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Prayer should be part of preparation for hard task
July 21, 2013
Background Scripture: Ezra 8:21-23
Devotional Reading: 2 Chronicles 7:12-18

No, the Background Scripture for today, Ezra 8:21-23, is not a misprint: The interdenominational committee that prepares the outlines for the Uniform Bible Lessons selected just three verses for our study this week.

In the 49 years that I have been writing “The Bible Speaks,” I cannot recall ever being assigned anything close to that brevity. Still, I conclude even these three verses raise a number of issues for those of us who are followers of Jesus Christ.

The setting is Babylon, at the time some Jews were preparing to make the long trek to Jerusalem. Ezra (his name means “help” and in Greek and in Latin is Esdras), a Jewish priest from a high-priestly family, is taking on the reins of leadership, both spiritual and practical.

He has two main tasks: to reestablish the laws of God as the foundation for all Jews, and to lead back to Jerusalem those who want to return and reestablish it as the holy city of God. 

This would not be a quick trip, for just drawing a straight line on a map from Baghdad to Jerusalem shows the distance is at least 600 miles. But they would not have been able to travel a direct line, and the possible distance was probably just under 1,000 miles. It was a grueling, dangerous journey of five months, and the odds of completing it would be quite unfavorable.

Ashamed to ask

And then, he made the journey even more dangerous: Instead of asking the Persian king for a military escort to protect them from attacks along the way, he assured the king God would be with the Jews to protect them.

Why did he do that? Was he trying to impress the king that the exiles would be protected because of their special relationship to their God? And did he have second thoughts about this hasty claim?
His own words suggest he might have: “For I was ashamed to ask the king for a band of soldiers and horsemen to protect us against the enemy on our way: since we had told the king, ‘The hand of our God is for good upon all that seek him, and the power of his wrath is against all that forsake him’” (8:22).

Perhaps Ezra believed he had to do this in order to demonstrate God’s special care for His people. This brings us to a difficult problem that is still relevant today: How far shall we test God?
When Jesus was tempted in the wilderness, Satan taunted him. Standing high on the pinnacle of the temple, Satan said: “If you are the Son of God, throw yourself down from here, for it is written, ‘He will command his angels concerning you, to protect you …’”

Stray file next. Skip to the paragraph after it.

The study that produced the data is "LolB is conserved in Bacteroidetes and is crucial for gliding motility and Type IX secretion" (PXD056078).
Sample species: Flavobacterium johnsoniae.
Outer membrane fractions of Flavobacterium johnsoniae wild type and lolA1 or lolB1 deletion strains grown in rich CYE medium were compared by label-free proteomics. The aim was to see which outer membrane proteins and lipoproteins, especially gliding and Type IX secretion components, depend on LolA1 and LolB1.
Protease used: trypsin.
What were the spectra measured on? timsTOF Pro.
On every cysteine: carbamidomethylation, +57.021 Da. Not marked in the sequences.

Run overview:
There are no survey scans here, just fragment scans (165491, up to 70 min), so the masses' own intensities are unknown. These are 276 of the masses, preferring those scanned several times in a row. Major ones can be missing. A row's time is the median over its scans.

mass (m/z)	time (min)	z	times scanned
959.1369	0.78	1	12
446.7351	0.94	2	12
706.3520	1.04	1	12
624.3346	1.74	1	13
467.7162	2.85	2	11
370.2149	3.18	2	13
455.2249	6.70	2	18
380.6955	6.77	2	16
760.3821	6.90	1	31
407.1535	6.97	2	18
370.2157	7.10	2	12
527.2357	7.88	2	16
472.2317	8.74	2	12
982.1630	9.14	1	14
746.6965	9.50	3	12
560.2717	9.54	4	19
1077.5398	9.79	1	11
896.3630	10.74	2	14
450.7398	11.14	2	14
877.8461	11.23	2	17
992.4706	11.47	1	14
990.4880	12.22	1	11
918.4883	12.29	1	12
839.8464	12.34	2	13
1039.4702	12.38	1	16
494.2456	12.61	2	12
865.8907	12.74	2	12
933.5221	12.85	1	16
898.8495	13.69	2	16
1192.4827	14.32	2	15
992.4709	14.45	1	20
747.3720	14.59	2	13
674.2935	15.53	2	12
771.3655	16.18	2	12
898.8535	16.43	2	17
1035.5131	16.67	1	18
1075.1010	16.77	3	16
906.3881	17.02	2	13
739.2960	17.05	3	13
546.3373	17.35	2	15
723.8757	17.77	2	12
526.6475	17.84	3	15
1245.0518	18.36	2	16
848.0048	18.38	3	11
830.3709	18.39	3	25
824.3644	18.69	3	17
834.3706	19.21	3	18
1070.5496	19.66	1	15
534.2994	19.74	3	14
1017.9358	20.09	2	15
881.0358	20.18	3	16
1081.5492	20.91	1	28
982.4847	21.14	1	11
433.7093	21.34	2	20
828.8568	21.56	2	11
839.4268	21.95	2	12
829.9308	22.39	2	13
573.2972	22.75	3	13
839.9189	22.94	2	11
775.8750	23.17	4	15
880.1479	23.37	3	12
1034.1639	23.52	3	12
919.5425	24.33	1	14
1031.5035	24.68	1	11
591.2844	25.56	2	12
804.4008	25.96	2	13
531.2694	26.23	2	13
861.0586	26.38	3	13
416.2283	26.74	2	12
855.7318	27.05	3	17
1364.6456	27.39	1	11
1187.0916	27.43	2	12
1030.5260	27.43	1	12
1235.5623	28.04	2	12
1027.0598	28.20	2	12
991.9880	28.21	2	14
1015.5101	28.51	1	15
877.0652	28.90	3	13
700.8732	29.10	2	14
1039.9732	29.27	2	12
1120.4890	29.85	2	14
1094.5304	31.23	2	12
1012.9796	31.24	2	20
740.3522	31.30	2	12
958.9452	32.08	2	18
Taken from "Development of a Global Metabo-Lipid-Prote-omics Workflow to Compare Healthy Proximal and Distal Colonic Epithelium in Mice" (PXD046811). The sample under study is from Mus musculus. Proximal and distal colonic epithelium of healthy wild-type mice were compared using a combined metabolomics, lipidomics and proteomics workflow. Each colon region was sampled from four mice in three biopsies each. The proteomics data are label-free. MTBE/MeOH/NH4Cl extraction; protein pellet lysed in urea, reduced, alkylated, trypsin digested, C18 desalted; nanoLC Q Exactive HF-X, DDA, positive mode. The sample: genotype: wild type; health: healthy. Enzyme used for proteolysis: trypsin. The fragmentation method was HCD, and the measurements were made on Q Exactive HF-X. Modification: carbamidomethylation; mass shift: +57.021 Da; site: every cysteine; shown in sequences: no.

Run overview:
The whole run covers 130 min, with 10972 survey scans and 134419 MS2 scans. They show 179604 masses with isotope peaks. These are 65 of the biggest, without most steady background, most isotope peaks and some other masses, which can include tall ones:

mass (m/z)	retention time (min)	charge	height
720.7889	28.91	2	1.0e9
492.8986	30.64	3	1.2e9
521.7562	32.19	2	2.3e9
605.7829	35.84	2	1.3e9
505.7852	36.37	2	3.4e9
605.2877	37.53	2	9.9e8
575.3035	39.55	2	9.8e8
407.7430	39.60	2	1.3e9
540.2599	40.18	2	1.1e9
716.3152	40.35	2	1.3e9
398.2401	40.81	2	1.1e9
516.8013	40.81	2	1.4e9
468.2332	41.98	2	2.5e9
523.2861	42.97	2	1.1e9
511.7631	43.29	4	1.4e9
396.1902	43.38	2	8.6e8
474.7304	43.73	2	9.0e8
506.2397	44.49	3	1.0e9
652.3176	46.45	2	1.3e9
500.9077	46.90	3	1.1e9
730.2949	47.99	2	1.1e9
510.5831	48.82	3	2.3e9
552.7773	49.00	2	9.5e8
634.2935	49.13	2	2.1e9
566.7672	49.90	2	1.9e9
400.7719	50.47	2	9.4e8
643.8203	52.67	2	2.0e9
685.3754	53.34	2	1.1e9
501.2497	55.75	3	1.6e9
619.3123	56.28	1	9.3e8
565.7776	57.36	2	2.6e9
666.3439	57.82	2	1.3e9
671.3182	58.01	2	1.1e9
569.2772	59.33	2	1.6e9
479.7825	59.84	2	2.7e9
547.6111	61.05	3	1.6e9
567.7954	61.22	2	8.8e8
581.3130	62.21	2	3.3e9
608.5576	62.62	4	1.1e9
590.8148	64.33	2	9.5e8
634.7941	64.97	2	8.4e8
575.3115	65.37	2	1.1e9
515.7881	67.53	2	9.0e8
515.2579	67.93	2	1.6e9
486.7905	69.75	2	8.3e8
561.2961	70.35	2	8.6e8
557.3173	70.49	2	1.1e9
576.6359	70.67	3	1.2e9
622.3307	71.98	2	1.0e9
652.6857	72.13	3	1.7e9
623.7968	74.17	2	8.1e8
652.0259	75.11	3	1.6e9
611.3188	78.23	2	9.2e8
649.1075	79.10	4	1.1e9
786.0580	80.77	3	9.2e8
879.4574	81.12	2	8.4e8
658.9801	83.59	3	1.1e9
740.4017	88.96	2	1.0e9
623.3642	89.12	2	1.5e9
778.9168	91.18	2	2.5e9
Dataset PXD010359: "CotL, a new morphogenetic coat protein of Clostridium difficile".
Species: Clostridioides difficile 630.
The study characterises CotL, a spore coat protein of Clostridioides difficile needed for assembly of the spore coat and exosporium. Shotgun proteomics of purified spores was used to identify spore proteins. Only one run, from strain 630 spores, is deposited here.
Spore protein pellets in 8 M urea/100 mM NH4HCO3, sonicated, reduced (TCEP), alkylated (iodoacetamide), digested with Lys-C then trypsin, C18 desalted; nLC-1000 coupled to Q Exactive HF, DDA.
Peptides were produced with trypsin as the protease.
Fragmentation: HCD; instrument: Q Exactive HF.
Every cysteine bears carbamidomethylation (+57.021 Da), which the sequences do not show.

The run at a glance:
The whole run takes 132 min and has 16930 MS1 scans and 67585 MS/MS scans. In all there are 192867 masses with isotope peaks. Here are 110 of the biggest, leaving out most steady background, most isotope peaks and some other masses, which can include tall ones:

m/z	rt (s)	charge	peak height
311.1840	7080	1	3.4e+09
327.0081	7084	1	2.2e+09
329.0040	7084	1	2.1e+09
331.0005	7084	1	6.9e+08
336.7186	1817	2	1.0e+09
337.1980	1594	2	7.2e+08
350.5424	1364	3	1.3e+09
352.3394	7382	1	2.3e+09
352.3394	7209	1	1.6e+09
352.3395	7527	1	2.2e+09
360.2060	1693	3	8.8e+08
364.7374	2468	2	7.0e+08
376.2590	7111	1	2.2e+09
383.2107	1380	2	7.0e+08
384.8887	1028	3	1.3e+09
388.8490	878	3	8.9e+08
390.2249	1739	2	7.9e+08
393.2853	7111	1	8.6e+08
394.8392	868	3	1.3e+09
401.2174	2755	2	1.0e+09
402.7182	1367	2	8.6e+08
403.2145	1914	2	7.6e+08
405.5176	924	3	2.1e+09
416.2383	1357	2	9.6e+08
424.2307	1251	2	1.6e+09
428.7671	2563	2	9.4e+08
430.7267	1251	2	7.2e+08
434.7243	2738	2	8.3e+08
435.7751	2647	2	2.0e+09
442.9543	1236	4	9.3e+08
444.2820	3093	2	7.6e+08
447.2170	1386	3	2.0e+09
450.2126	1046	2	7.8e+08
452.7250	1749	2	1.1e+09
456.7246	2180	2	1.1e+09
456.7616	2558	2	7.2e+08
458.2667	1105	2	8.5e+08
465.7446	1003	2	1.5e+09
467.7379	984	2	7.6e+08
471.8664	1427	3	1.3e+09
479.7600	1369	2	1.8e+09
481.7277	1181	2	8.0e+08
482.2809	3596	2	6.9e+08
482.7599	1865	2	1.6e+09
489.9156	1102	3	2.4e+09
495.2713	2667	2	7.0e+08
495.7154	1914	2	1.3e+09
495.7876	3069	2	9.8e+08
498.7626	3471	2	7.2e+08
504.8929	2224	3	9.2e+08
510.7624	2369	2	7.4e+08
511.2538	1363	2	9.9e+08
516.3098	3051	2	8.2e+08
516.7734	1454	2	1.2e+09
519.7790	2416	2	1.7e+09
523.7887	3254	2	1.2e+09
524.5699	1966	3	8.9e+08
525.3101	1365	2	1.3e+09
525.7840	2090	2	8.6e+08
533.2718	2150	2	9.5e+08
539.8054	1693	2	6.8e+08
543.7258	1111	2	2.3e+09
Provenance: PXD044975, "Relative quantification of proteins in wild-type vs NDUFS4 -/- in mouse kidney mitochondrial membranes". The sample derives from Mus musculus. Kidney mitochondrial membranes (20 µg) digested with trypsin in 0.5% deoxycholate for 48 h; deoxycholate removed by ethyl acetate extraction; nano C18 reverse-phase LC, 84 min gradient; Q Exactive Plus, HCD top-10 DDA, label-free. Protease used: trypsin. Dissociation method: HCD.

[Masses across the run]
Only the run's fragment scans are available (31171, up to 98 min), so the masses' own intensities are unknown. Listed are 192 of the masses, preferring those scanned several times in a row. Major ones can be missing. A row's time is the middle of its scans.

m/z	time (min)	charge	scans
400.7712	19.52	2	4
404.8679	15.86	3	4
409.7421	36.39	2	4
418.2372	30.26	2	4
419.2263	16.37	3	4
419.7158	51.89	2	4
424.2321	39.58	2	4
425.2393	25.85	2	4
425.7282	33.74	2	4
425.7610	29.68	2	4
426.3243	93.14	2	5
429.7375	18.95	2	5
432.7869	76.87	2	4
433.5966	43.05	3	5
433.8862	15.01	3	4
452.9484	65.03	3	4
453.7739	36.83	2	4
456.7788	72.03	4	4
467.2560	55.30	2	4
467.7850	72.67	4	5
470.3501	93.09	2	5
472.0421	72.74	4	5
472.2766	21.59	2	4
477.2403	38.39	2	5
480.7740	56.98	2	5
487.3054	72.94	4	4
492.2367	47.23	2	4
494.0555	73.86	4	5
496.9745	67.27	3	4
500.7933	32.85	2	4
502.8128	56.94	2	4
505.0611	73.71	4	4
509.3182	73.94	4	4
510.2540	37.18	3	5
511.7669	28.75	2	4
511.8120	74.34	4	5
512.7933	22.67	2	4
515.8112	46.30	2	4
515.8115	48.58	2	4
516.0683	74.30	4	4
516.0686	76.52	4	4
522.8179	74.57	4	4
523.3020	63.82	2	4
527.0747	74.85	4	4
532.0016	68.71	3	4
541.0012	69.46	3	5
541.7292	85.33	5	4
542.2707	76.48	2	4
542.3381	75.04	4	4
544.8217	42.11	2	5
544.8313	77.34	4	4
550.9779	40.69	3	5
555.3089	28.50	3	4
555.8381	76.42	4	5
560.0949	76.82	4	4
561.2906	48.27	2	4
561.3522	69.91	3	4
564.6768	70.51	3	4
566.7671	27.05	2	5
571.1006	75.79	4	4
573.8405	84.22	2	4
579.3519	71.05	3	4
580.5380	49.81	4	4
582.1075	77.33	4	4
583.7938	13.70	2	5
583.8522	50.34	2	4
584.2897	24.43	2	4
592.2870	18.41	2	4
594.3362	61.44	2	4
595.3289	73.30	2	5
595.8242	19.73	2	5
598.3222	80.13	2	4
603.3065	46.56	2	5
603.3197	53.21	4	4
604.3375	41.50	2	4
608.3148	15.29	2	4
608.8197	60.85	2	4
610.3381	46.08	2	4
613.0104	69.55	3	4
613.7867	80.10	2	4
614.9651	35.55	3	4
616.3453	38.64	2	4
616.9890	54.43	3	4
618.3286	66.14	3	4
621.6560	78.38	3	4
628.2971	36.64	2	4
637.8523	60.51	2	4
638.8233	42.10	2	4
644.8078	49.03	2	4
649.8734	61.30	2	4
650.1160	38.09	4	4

But Jesus answered: “It is said, ‘Do not put the Lord your God to the test’” (Lk. 3:9-12). How can we know just how God will respond to our prayers?

When we pray the Lord’s Prayer, we acknowledge: “Thy kingdom come, thy will be done.” God always answers our prayers, but sometimes the answer is not the answer we asked for. Sometimes the answer is: “Request denied.”

In the Garden of Gethsemane, Jesus prayed: “Father, if you are willing, remove this cup from me; yet, not my will but yours be done” (Luke 22:42). Harry Emerson Fosdick suggests “while a man’s outward petition may be denied, his dominant desire, which is his real prayer, may be granted.”

As one who has organized and led tour groups around the world, I tried to put myself in Ezra’s place. I can see myself brashly saying God will take care of my group. But I would find it difficult to turn down anything that would help ensure the safety of my tour members.

Ezra was confident God would bring them through their ordeal and, in fact, they apparently made the hazardous trip without disaster. Perhaps Ezra’s communication with the Lord was of such a higher level than of most of ours. There is no rule that can be cited.
Personally, I would trust God to protect us and also accept the king’s offer of help.

God’s answers

Ezra, goes on to say: “So we fasted and besought our God for this, and he listened to our entreaty” (8:23). The fasting could be interpreted in two ways. Maybe Ezra professed humility in order to influence God’s response.

Although some of us may attempt to pressure the Lord that way, I rather think Ezra was demonstrating the sincerity of his people, signaling not the willfulness of their prayers but sincere humility before the throne of God.

Phillips Brooks says, “Prayer is not conquering God’s reluctance, but taking hold of God’s willingness.”

Ezra 8:23 should cause us all to ask ourselves how we prepare when we confront frightening obstacles or embark upon important tasks. Simply put: how often and how well do we prepare ourselves in prayer when confronted by such a task, tribulation or opportunity? If it goes badly, then we are likely to pray, but how often do we prepare as Ezra wanted the exiles to prepare themselves?
Perhaps you are trying to sell your house and are agonizing over with whether to accept the bid that is made. Do you pray in advance? Knowing I have been asked to perform some daunting service, do I first pray about it? Sometimes I do, but not often enough.

If you are asked to trust a family member and recall their record in the past is not encouraging, do you prepare yourself with prayer – not the words we use, positions we assume, or places where we pray, but a relationship with the Lord?

And does our daily relationship with the Lord help us to be truly “prepared?”

The views and opinions expressed in this column are those of the author and not necessarily those of Farm World. Those with questions or comments for Rev. Althouse may write to him in care of this publication.